(Remastered.)

Partial matches5
CD, LP, Vinyl record album cover art
Stan KentonStan Kenton Conducts The Jazz Compositions of Dee Barton ... LP
Capitol, 1967. Very Good+ ... $4.99
One of the hippest Stan Kenton albums of the 60s – a set of original compositions by Dee Barton – Stan's drummer at the time, and a composer to rival the great ones who contributed to the Kenton group of the 40s and 50s! Barton's work here is totally great – modern, but never too academically so – that perfect balance of swinging and thinking that marks some of the best Kenton albums over the years. All numbers are awash in those great Kenton tones and colors we love so much – and the group here features Mike Price on trumpet, Dick Shearer on trombone, Ray Reed on alto & flute, Mike Altschul on tenor, and Don Bagley on bass – as well as Kenton on piano and Barton on drums. Titles include "Man", "Lonely Boy", "Singing Oyster", "Dilemma", "Three Thoughts", "A New Day", and "Woman". LP, Vinyl record album
(Cover has a FREE punch-out.)

Partial matches6
CD, LP, Vinyl record album cover art
✨✧ Walter Bishop JrCoral Keys ... LP
Black Jazz/Real Gone, 1971. New Copy (reissue)... Out Of Stock
The keys are coral, and the sound is sublime – one of the greatest albums ever from pianist Walter Bishop Jr, and proof that he can really stretch out, given the right setting! The piano here is all acoustic, but there's an almost-electric vibe to the date – long, open tracks that sway and swell with some great spiritual energy – made even more wonderful by work from reedman Harold Vick, who plays tenor, flute, and soprano sax on the record – and makes it one of his best recordings ever! The reedwork alone is worth the price of admission – but the rhythms are also great too – a mix of soulful, modal, and some slight funky bits – handled by Reggie Johnson on bass, and either Idris Muhammad or Alan Benger on drums. Woody Shaw plays trumpet on some cuts, too – and titles include "Coral Keys", "Soul Turn Around", "Freedom Suite", "Track Down", "Waltz For Zweetie", and "Three Loves". LP, Vinyl record album
(Remastered.)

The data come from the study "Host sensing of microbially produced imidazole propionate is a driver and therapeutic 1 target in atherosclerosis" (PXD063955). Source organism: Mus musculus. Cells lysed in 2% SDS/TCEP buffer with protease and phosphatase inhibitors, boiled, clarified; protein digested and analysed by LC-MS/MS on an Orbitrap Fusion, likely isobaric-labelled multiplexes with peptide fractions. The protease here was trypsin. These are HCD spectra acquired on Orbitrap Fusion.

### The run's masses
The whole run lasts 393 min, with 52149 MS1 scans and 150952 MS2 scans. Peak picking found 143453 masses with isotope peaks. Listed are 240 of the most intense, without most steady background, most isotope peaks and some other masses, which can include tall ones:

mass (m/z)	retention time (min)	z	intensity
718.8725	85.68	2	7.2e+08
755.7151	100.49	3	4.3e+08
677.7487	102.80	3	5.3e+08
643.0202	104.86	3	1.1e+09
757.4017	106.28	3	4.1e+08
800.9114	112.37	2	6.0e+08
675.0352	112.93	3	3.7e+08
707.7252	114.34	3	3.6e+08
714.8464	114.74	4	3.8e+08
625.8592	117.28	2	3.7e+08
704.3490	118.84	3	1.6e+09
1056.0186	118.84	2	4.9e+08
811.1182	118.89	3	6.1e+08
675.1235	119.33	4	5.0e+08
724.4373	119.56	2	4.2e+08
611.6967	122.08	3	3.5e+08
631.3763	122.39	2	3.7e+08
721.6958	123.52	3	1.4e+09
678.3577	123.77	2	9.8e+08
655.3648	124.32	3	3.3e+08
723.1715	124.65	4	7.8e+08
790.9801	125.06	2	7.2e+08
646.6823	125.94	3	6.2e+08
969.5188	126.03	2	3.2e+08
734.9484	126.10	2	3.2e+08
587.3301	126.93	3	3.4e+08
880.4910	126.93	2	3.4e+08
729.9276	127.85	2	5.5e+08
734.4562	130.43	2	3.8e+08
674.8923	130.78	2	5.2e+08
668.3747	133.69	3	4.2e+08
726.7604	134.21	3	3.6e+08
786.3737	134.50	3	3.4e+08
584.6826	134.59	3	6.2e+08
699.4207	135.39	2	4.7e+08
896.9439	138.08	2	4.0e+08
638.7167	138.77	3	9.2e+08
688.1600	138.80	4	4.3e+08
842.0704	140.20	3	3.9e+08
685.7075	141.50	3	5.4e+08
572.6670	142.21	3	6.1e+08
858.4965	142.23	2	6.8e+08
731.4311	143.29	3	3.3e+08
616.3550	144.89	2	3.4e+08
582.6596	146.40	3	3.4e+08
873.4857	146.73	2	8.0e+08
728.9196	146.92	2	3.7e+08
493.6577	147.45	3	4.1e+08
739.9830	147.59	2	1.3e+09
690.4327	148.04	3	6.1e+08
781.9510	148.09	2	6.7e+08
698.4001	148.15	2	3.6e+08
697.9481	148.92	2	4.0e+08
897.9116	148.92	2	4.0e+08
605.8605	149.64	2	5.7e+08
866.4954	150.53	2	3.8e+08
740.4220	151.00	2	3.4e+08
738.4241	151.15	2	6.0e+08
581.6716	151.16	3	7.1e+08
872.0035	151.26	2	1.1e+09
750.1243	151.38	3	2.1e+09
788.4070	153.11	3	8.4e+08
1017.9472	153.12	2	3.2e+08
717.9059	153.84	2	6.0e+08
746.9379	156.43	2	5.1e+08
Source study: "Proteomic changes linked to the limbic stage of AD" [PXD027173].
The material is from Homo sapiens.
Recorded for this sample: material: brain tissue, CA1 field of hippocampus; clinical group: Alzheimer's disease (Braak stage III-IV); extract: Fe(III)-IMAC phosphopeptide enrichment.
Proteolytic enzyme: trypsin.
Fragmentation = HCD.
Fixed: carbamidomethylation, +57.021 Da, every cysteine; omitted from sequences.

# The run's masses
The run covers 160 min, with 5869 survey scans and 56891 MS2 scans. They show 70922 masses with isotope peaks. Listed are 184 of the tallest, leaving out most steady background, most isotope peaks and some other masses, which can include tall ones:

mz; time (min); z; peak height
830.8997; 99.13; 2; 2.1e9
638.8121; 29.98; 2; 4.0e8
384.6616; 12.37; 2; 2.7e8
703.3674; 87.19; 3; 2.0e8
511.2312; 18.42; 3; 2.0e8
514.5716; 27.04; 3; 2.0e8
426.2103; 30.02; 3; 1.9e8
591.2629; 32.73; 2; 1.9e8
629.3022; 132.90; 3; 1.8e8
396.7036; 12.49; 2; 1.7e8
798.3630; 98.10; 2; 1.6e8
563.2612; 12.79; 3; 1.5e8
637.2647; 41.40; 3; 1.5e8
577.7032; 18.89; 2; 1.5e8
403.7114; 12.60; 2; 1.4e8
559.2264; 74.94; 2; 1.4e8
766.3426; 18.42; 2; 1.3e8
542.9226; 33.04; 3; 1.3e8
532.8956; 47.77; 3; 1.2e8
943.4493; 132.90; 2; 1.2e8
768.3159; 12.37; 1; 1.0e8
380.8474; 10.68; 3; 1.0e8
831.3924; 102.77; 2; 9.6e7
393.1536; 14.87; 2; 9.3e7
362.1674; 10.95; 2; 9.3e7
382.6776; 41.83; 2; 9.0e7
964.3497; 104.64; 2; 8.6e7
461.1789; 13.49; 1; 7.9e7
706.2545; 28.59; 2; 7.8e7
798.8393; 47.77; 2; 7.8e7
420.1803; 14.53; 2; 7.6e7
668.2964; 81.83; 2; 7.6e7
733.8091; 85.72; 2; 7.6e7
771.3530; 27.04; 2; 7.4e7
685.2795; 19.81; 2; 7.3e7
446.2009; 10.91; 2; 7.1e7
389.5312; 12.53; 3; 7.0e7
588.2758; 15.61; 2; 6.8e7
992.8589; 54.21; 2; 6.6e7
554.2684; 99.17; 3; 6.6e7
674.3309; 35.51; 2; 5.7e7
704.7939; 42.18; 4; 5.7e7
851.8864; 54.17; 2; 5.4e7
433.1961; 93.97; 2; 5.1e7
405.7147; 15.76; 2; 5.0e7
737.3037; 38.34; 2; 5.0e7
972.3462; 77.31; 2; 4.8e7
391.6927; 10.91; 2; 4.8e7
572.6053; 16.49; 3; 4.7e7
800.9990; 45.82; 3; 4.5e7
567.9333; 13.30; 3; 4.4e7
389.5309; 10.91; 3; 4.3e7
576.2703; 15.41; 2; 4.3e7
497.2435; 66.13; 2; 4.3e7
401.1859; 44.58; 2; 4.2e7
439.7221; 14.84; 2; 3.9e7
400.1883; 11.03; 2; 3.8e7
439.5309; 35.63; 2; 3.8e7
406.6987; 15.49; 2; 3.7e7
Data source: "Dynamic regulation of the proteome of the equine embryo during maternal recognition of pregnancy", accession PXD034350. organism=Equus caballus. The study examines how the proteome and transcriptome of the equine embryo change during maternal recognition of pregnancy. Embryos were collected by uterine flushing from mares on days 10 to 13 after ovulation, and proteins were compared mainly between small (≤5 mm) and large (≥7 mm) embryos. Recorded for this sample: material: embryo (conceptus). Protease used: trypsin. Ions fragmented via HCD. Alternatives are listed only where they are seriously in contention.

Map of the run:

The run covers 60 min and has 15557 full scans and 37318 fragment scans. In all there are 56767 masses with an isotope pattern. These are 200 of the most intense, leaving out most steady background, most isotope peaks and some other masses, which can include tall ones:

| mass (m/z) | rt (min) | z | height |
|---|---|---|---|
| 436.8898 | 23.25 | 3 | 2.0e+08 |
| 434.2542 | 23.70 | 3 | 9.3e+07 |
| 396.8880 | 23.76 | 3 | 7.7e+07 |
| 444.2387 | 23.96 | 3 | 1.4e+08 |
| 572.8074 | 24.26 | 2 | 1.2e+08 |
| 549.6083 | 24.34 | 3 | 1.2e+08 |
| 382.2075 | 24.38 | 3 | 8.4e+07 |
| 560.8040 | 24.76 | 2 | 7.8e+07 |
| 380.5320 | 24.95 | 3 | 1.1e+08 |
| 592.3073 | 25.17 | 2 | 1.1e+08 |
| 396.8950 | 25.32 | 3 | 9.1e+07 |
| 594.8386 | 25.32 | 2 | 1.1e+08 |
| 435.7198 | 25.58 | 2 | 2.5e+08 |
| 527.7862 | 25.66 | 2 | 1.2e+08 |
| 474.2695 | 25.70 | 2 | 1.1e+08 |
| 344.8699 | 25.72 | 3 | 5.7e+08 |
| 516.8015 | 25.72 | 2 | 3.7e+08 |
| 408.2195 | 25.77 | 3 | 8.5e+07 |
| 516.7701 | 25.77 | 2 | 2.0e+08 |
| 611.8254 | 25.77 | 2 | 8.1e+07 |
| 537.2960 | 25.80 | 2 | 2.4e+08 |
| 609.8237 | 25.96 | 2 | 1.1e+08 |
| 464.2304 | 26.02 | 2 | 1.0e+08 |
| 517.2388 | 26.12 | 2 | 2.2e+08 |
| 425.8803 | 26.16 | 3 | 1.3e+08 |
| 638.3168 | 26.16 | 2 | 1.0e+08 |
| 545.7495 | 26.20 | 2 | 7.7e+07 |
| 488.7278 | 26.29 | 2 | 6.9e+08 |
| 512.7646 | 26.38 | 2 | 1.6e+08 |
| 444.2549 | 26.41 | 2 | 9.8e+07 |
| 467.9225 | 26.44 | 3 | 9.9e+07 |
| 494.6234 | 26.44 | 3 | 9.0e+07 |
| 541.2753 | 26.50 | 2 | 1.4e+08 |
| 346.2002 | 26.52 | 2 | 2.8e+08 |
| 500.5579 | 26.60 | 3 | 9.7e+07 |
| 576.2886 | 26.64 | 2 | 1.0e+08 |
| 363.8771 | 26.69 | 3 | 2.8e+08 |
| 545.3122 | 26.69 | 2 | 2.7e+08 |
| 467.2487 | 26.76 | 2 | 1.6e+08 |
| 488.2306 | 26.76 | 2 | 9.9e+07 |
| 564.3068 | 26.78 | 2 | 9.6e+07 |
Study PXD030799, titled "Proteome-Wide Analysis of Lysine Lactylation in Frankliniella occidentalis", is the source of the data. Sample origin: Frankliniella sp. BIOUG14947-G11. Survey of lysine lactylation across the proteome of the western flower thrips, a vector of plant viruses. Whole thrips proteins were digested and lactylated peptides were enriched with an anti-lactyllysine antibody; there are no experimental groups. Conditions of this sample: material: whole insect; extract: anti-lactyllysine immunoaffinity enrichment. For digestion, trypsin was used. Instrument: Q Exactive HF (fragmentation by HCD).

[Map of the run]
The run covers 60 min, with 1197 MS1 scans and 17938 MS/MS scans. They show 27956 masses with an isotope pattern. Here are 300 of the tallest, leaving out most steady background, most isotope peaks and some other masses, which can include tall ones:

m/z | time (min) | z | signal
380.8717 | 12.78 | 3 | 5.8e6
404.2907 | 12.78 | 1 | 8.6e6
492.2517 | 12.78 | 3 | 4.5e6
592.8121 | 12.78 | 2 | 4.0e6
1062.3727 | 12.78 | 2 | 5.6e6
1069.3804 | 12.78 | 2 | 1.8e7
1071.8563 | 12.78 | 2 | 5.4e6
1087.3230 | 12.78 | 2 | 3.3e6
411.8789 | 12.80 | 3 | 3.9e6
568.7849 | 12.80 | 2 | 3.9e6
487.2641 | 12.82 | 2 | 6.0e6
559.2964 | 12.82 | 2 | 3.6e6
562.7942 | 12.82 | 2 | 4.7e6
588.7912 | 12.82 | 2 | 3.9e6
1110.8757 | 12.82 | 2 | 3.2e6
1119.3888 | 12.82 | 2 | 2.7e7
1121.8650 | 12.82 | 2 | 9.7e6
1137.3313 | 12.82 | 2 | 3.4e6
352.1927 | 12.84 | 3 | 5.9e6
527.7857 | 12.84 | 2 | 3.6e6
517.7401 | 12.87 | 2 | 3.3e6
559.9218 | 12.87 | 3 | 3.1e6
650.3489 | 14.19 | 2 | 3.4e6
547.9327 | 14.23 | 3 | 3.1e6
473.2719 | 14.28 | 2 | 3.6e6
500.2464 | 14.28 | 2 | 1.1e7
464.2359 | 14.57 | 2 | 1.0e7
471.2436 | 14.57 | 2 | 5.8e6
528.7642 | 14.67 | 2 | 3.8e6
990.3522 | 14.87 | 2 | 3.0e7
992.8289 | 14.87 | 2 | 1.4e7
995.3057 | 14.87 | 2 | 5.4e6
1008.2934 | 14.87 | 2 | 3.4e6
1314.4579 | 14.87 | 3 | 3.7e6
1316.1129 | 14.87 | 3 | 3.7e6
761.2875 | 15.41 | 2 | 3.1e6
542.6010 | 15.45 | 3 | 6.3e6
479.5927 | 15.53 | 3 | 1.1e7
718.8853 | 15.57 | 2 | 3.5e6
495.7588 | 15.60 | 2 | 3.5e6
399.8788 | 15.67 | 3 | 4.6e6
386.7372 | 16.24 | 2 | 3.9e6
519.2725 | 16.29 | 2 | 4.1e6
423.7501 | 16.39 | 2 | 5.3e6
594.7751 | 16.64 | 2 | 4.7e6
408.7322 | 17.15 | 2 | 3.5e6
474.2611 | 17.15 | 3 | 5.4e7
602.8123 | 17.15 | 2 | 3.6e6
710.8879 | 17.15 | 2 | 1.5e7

Also available Coral Keys ... CD 12.99

Partial matches7
CD, LP, Vinyl record album cover art
✨✧ VariousCome Spy With Us – The Secret Agent Songbook ... CD
Ace (UK), Late 60s. New Copy ... Out Of Stock
Seminal spy sounds from the 60s – a treasure trove of spy-themed tunes, and one that features loads of material you might not hear otherwise! The set doesn't feature the big hits from the James Bond films, and instead includes all the great little records that sprung up in the wake of those movies – cool jazz, vocal, and instrumental records that sometimes feature weird reworkings of more famous soundtrack numbers, sometimes lesser-known cuts from b-grade films, and sometimes fresh new spy numbers on their own! The style ranges from groovy guitar numbers to blaring jazzy tracks to slinky steppers that find a very cool balance between suspense and swing. Titles include "Dr Goldfoot & The Bikini Machine" by The Supremes, "The Last Of The Secret Agents" by Nancy Sinatra, "Theme From Danger Man" by Red Price, "A Man Alone" by John Barry, "Deadlier Than The Male" by The Walker Brothers, "Burke's Law" by Wynton Kelly, "We Should've" by Cleo Laine, "Our Man Flint" by Billy Strange, "Theme From Where The Spies Are" by Jimmy Smith, "The Liquidator" by Shirley Bassey, "I Spy" by Roland Shaw, "Come Spy With Me" by Smokey Robinson & The Miracles, and "High Wire" by Brian Fahey. CD